Porsche 911 Carrera RSR Turbo 2.1: the first monster

In 1972, Porsche launched the 917/20, a car designed for the Can-Am Challenge Cup, North America’s no-holds-barred series for prototype racers. In the hands of George Follmer, the car dominated that year’s championship, and in doing so helped to irrevocably change the face of the motorsport landscape during the Seventies and Eighties.

How? The 917/20 was Porsche’s fi rst turbocharged racer, utilising two Kühnle, Kopp & Kausch turbos to produce a brutal 850hp from its 5.0-litre flat 12 engine.

A year later, Porsche upped their game even further with the Porsche 917/30, a 5.4-litre evolution of the previous season’s machine that could turn out around 1,500hp in qualifying trim.

1974 Porsche 911 Carrera RSR Turbo 2.1

Once again, the twin turbocharged car was the class of the Can- Am field, comfortably propelling Mark Donohue to that year’s title. The 917/30 was so effective that it was almost single-handedly responsible for the decline of the series (which took a two-year hiatus after the 1974 season).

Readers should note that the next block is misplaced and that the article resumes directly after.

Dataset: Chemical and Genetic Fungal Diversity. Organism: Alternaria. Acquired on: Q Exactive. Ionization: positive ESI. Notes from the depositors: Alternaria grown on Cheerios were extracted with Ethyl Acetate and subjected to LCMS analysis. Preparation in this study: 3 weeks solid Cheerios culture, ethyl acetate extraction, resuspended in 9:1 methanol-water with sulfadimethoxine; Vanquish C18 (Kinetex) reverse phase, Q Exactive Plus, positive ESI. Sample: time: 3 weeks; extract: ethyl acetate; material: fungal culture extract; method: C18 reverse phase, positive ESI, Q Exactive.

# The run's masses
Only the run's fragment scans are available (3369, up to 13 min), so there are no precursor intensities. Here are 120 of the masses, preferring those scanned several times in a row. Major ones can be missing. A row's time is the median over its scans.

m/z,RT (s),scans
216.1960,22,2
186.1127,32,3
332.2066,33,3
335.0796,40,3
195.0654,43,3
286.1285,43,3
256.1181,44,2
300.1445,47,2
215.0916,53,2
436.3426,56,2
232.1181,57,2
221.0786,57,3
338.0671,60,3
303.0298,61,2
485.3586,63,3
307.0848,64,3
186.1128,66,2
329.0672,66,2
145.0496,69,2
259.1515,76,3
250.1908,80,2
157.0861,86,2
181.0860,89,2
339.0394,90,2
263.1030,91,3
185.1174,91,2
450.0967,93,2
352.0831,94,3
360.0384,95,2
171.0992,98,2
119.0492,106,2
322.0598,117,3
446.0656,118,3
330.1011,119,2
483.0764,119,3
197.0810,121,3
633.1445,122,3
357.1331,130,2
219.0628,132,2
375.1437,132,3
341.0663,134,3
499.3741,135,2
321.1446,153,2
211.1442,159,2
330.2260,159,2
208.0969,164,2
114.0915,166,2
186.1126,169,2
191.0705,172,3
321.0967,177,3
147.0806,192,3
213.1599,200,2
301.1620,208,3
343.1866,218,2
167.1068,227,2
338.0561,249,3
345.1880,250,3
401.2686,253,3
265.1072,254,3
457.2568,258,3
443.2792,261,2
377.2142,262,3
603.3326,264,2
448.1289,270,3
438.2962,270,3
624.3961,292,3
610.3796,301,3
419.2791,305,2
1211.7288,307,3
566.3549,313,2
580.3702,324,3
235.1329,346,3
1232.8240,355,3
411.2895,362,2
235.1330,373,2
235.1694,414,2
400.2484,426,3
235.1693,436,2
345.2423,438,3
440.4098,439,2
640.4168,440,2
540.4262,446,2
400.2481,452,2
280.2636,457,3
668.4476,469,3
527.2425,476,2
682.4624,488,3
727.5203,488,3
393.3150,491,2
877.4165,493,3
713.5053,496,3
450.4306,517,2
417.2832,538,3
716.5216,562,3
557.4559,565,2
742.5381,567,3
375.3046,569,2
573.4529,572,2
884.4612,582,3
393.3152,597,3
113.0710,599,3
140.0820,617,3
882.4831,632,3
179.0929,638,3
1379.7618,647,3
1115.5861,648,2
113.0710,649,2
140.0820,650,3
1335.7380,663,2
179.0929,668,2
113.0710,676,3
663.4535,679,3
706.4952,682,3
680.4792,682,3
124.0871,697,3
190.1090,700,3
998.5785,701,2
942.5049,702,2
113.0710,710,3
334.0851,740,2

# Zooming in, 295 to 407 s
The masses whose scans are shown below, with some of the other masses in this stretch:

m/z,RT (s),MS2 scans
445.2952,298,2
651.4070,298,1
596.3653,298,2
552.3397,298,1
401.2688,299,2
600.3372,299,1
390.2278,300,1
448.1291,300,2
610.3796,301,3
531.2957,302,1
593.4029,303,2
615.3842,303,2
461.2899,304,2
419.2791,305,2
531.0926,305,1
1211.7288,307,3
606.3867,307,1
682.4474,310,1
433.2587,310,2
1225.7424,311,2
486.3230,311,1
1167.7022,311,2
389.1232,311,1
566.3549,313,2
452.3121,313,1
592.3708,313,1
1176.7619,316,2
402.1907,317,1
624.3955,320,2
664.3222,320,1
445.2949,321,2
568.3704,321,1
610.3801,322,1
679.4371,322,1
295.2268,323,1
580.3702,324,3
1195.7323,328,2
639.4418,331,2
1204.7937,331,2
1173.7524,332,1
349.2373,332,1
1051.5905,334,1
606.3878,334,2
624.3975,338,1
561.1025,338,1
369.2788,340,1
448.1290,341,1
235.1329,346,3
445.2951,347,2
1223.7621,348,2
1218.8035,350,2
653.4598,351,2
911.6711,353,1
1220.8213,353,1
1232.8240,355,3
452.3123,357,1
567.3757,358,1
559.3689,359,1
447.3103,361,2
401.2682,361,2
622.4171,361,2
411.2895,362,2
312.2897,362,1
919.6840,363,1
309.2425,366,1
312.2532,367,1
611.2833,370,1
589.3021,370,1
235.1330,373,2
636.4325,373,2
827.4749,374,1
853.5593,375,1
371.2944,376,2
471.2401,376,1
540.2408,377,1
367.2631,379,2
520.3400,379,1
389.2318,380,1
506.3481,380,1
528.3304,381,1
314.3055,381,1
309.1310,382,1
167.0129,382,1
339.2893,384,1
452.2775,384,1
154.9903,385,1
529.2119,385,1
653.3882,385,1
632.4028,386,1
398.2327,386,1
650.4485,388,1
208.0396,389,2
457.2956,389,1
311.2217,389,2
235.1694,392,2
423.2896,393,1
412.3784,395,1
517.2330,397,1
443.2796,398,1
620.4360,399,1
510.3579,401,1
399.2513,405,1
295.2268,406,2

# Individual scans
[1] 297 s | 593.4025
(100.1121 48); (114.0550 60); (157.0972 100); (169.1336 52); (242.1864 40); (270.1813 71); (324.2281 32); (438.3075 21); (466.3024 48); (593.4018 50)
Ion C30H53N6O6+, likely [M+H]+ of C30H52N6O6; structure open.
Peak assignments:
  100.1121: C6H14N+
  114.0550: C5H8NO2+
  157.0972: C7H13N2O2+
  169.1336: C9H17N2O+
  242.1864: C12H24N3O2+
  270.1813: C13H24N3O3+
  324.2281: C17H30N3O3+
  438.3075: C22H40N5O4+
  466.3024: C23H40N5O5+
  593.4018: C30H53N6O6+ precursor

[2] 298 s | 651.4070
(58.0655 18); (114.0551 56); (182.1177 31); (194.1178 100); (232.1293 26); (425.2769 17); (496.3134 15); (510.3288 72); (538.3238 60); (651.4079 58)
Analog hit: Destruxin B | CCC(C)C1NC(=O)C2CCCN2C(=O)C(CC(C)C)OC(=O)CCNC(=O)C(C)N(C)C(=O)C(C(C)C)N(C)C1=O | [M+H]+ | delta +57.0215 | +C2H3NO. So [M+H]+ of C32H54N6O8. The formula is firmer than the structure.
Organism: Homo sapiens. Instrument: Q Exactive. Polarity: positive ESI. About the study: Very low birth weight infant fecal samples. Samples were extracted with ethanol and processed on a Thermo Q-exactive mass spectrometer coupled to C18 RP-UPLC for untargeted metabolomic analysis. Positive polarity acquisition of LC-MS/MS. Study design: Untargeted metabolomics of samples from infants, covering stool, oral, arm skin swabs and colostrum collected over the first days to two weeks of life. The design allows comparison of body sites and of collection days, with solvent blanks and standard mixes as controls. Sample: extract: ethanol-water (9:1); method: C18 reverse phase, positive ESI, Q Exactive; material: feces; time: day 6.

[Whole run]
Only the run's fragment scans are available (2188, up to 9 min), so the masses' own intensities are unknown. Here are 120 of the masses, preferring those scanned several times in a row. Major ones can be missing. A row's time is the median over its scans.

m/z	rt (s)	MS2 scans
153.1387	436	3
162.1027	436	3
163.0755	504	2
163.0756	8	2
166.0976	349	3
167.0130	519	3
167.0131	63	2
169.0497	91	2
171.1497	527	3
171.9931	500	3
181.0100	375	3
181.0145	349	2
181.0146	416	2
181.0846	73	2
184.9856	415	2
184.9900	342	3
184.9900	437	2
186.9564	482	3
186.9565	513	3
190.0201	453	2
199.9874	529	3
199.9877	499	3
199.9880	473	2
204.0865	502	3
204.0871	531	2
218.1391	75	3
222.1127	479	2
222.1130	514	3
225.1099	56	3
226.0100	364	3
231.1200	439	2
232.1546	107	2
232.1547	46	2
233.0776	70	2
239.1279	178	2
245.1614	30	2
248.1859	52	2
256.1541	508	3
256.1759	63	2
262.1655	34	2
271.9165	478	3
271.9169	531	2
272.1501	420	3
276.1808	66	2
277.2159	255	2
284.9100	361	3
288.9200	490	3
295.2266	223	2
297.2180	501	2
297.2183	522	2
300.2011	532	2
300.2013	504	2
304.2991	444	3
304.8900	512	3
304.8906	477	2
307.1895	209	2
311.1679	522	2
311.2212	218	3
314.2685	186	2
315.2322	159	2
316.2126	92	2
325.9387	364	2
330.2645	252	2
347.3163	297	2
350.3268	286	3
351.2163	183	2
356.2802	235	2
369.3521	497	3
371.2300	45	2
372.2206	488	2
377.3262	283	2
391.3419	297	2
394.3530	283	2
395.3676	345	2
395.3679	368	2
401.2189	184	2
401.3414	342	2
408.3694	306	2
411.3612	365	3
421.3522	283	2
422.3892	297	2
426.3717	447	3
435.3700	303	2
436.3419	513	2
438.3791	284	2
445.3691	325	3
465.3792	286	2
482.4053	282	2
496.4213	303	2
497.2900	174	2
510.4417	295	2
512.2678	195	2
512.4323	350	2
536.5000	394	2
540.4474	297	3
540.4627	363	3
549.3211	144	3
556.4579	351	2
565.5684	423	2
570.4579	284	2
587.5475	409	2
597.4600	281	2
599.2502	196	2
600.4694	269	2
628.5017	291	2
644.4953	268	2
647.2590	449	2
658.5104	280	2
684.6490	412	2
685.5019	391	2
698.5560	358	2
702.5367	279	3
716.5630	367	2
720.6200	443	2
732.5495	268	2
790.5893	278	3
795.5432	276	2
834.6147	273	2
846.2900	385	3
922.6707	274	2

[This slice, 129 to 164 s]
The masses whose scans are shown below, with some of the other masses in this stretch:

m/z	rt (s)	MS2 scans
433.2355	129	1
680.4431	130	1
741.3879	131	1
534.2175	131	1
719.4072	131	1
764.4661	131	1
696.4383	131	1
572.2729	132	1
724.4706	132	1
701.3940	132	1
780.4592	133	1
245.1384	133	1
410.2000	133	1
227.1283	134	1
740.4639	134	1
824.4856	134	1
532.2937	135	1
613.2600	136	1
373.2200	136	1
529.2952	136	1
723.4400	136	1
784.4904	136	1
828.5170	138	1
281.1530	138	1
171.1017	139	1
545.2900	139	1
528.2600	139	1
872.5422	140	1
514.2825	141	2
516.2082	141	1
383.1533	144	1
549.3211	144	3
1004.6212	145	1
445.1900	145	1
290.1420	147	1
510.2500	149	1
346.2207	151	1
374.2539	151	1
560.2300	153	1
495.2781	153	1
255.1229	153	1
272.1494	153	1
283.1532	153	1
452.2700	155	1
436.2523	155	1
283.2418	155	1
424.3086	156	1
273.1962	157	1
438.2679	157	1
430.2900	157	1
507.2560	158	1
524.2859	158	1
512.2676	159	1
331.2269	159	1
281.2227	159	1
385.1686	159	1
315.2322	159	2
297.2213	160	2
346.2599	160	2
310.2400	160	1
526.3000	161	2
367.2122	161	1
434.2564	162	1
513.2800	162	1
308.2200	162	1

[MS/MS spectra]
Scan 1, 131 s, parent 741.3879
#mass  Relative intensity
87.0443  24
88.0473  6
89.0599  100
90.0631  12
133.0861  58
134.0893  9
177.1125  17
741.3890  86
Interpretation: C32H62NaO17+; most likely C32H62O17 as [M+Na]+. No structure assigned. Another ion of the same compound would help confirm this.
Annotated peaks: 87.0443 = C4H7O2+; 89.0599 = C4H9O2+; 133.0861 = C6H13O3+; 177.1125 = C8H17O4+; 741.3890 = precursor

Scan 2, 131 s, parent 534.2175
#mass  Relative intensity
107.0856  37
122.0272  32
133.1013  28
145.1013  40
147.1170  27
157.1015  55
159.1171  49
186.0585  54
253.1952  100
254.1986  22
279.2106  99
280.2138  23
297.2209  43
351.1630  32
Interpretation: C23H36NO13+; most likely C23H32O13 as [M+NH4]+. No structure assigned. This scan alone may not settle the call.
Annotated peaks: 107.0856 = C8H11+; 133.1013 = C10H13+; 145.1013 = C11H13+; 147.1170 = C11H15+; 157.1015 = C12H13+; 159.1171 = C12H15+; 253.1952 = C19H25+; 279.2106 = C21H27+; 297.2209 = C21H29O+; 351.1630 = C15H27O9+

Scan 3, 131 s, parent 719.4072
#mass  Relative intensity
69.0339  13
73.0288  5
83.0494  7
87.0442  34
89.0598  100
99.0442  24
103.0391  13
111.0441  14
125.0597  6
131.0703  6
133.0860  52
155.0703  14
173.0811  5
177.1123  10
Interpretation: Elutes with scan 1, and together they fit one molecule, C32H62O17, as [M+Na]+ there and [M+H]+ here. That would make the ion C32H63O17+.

Thanks to the dominant fashion of the 917/30’s success, turbocharging had well and truly proved its worth to Zuffenhausen’s board, who immediately set about applying the lessons learnt on the track to furthering the Porsche 911 on the road.

First to arrive was a 2.7-litre, narrow-bodied test mule gifted to Louise Pïech in 1973 (a car featured in Total 911 issue 112) before the 930 was first unveiled at that year’s IAA in Frankfurt.

911 Carrera RSR Turbo 2.1

To help the development of the new 911 Turbo ahead of its launch for the 1975 model year though, Porsche wanted to prove the abilities of a turbocharged 911 in competition. To do so, they created this: the Porsche 911 Carrera RSR Turbo 2.1.

Designed to the FIA’s Group 5 rules, the car would have to race against bespoke sports prototypes from the likes of Matra and Ferrari. This wasn’t unfamiliar territory for Porsche though.

The year before, the Martini-liveried factory 2.8 RSRs were extensively modified with a wider rear track, huge ‘Mary Stuart’ ducktail wings, centrelock wheels and 3.0-litre engines, forcing them to race among the prototype ranks for the majority of the 1973 season.

To read our full history of the Porsche 911 Carrera RSR Turbo 2.1, pick up Total 911 issue 128 in store now. Alternatively, order your copy online for home delivery or download it straight to your digital device.

1974 911 Carrera RSR Turbo 2.1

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